It is something I buy ahead of time. I like to buy certain products online like paper towels and tissue and I usually add medicine so I can get it up to that $35 or $50 mark to get the free shipping…[The] worst thing is to be sick and have to go to the store and get medicine. – Female,35

Implications for Manufacturers and Retailers

Considering the challenges consumers face when arming themselves against cold and flu season, it seems that retailers and manufacturers alike have an opportunity to improve the OTC medicine shopping experience in the following ways:

  • Because consumers feel overwhelmed at the shelf by the selection of cold/flu medicine and sometimes have trouble sorting through which product to use, packaging and communications should clearly address which symptoms a medicine treats in order to alleviate any challenges associated with in-store decision-making.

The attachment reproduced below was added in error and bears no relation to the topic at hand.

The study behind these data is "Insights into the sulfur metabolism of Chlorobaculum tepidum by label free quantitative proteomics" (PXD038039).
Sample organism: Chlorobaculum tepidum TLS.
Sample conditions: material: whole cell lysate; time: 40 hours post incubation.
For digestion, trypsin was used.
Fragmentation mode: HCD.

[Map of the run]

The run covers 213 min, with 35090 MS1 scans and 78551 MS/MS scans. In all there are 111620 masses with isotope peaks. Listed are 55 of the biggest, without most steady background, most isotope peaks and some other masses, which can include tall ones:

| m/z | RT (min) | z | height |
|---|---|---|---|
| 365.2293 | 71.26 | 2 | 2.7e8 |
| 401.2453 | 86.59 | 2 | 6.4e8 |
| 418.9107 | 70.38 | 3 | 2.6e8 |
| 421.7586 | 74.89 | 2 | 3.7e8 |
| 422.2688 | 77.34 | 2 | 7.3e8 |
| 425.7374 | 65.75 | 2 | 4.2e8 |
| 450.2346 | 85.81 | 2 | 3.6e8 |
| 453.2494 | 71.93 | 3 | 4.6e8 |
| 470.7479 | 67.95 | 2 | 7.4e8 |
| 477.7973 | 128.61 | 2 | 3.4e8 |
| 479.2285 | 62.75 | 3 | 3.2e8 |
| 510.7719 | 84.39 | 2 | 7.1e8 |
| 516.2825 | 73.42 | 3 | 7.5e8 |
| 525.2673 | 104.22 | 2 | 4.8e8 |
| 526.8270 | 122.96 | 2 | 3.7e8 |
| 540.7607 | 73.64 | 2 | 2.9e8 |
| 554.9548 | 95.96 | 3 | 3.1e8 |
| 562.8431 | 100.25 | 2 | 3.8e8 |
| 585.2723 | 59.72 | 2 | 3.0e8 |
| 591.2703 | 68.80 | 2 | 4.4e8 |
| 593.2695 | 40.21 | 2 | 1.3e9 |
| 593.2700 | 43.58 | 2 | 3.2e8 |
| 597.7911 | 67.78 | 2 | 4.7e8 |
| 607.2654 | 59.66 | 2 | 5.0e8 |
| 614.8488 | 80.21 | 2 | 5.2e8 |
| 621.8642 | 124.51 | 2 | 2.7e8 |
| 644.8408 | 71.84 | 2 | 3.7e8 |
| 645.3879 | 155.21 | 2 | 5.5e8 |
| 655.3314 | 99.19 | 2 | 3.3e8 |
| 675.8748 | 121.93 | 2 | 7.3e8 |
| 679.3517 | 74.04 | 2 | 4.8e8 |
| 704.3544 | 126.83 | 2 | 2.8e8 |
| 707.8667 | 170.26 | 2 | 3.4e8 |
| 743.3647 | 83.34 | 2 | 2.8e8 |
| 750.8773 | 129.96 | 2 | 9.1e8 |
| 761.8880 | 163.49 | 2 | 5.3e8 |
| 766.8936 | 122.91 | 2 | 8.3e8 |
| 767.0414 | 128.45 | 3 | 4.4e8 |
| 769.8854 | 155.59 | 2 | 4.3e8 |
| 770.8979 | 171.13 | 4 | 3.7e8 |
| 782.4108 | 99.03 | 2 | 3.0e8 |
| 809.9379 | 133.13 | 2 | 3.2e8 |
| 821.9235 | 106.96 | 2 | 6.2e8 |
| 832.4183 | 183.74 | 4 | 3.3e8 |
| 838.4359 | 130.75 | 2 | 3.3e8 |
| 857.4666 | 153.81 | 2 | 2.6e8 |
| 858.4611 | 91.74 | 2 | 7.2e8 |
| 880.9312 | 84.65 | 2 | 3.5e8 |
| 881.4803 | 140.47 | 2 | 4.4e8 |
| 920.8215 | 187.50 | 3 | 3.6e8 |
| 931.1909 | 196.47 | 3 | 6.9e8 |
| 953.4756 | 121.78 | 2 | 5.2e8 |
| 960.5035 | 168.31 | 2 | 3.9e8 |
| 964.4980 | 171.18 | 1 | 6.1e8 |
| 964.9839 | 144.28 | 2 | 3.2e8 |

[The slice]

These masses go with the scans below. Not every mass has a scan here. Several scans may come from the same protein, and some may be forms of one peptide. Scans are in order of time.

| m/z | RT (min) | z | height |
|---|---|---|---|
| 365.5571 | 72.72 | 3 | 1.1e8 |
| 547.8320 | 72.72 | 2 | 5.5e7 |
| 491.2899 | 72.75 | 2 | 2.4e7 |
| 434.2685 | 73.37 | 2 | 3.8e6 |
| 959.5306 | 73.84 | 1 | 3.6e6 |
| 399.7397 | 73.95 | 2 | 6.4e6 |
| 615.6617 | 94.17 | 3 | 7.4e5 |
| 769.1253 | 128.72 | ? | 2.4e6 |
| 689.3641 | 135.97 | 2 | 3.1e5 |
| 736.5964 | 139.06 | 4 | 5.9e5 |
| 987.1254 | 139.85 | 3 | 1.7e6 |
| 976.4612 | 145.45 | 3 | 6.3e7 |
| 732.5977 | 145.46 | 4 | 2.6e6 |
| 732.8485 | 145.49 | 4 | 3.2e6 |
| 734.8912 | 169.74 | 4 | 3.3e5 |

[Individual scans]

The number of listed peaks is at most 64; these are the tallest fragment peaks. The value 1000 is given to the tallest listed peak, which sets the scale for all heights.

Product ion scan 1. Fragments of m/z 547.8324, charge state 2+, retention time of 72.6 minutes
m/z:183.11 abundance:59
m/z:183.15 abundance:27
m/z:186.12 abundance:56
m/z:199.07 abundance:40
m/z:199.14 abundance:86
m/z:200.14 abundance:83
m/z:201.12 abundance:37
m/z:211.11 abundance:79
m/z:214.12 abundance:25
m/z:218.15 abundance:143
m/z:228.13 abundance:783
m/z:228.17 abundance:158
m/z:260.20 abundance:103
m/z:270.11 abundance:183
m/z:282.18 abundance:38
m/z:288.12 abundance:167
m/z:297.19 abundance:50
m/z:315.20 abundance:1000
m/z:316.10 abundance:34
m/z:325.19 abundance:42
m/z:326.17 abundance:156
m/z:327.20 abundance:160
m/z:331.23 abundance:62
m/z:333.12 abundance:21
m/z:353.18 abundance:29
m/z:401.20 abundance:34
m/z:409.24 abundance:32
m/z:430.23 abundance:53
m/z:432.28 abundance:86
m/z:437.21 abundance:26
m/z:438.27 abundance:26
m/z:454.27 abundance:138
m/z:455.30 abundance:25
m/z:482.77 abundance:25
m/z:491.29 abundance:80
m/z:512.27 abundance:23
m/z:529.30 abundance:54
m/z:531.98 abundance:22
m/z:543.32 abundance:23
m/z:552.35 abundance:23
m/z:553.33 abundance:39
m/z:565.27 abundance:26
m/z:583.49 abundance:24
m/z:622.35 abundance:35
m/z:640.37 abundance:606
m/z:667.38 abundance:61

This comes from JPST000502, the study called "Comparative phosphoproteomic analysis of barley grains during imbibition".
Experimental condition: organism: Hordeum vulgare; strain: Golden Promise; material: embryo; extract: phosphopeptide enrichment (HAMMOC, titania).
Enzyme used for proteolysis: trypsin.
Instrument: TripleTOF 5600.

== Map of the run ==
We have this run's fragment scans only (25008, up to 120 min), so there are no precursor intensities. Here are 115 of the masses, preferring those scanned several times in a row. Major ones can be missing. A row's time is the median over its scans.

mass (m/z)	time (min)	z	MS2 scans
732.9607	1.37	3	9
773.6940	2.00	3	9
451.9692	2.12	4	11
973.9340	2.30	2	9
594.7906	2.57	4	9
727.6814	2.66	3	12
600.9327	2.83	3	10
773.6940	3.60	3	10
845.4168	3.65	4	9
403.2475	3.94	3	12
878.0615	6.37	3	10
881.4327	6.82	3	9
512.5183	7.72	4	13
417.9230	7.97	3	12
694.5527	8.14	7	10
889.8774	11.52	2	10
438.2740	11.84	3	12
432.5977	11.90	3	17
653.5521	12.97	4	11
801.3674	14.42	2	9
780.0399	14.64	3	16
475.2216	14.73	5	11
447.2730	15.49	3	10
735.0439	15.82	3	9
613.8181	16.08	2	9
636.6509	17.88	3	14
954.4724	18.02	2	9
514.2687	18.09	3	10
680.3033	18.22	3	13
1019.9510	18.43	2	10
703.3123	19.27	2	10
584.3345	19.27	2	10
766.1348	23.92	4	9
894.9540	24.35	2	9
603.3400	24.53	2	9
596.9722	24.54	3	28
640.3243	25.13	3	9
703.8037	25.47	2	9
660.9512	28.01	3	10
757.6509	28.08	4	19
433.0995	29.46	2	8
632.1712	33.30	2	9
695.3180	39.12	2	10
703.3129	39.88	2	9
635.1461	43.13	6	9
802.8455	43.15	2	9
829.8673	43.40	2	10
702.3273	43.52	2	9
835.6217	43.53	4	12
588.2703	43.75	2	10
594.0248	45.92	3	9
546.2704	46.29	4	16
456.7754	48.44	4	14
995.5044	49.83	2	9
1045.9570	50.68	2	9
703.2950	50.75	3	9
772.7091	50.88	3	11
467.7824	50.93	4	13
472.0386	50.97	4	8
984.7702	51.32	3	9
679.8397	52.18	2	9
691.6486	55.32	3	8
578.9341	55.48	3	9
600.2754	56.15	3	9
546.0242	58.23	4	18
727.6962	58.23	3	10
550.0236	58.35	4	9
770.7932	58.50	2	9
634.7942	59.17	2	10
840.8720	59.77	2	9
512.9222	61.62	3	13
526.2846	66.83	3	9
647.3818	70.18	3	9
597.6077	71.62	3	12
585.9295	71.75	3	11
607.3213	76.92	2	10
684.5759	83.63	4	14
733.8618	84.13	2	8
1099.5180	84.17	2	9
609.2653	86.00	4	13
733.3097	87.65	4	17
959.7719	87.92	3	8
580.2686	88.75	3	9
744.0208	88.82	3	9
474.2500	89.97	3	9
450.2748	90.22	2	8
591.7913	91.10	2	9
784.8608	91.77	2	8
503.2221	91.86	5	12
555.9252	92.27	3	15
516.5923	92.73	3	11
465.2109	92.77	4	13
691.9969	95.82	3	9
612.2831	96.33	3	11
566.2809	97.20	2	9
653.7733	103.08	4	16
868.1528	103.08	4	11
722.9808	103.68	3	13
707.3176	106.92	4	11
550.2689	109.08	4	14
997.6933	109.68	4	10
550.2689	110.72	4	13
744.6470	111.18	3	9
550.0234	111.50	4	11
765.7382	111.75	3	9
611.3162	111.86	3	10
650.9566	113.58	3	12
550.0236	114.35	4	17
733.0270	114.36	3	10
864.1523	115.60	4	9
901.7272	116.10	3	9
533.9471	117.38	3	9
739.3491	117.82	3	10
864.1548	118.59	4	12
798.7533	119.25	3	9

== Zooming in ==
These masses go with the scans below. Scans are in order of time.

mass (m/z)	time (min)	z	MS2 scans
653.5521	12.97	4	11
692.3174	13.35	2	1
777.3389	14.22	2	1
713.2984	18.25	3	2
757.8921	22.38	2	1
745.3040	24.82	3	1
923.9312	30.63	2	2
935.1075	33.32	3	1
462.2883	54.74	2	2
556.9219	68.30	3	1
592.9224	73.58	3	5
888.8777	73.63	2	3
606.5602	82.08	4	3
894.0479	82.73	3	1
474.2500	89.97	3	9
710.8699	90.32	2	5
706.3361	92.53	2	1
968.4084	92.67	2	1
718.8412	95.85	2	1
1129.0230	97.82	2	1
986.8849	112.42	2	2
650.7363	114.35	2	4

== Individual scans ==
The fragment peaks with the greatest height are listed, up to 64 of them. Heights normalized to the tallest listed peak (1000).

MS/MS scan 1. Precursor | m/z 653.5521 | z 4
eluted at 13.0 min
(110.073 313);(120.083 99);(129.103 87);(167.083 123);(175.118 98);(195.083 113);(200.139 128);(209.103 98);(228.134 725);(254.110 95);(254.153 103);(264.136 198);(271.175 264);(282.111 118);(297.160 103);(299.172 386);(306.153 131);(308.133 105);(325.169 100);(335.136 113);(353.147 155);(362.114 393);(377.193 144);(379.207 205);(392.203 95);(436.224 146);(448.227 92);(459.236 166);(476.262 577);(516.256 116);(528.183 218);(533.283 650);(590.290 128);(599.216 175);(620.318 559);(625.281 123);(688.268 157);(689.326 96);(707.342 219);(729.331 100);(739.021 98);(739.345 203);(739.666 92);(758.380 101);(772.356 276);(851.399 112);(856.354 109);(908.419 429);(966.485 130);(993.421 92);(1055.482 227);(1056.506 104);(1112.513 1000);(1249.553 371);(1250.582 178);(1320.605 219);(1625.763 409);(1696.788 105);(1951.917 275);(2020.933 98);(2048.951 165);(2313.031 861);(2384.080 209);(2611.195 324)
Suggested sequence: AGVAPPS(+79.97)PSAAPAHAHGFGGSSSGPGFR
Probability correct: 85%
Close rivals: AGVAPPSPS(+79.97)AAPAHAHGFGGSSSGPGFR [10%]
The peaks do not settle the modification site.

• Given that most shoppers weigh cost against effectiveness, differentiation from off-brand products will be key for any new brand name product entering the shelf.
  • Shoppers are drawn to the products and brands of cold/flu medicine they already tend to purchase because they perceive them to be effective. Because of this, highlighting unique claims to effectiveness might draw them towards new or novel products on the shelf.
  • Bright colors, novel package design, and substantial, eye-level shelf presence are factors that may increase the shelf pop of new cold/flu medicine.

Written By

Sarah Welty

Sarah Welty

Manager, Research Operations

Want to stay up to date latest GutCheck blog posts?

Follow us on

Check Out Our Most Recent Blog Posts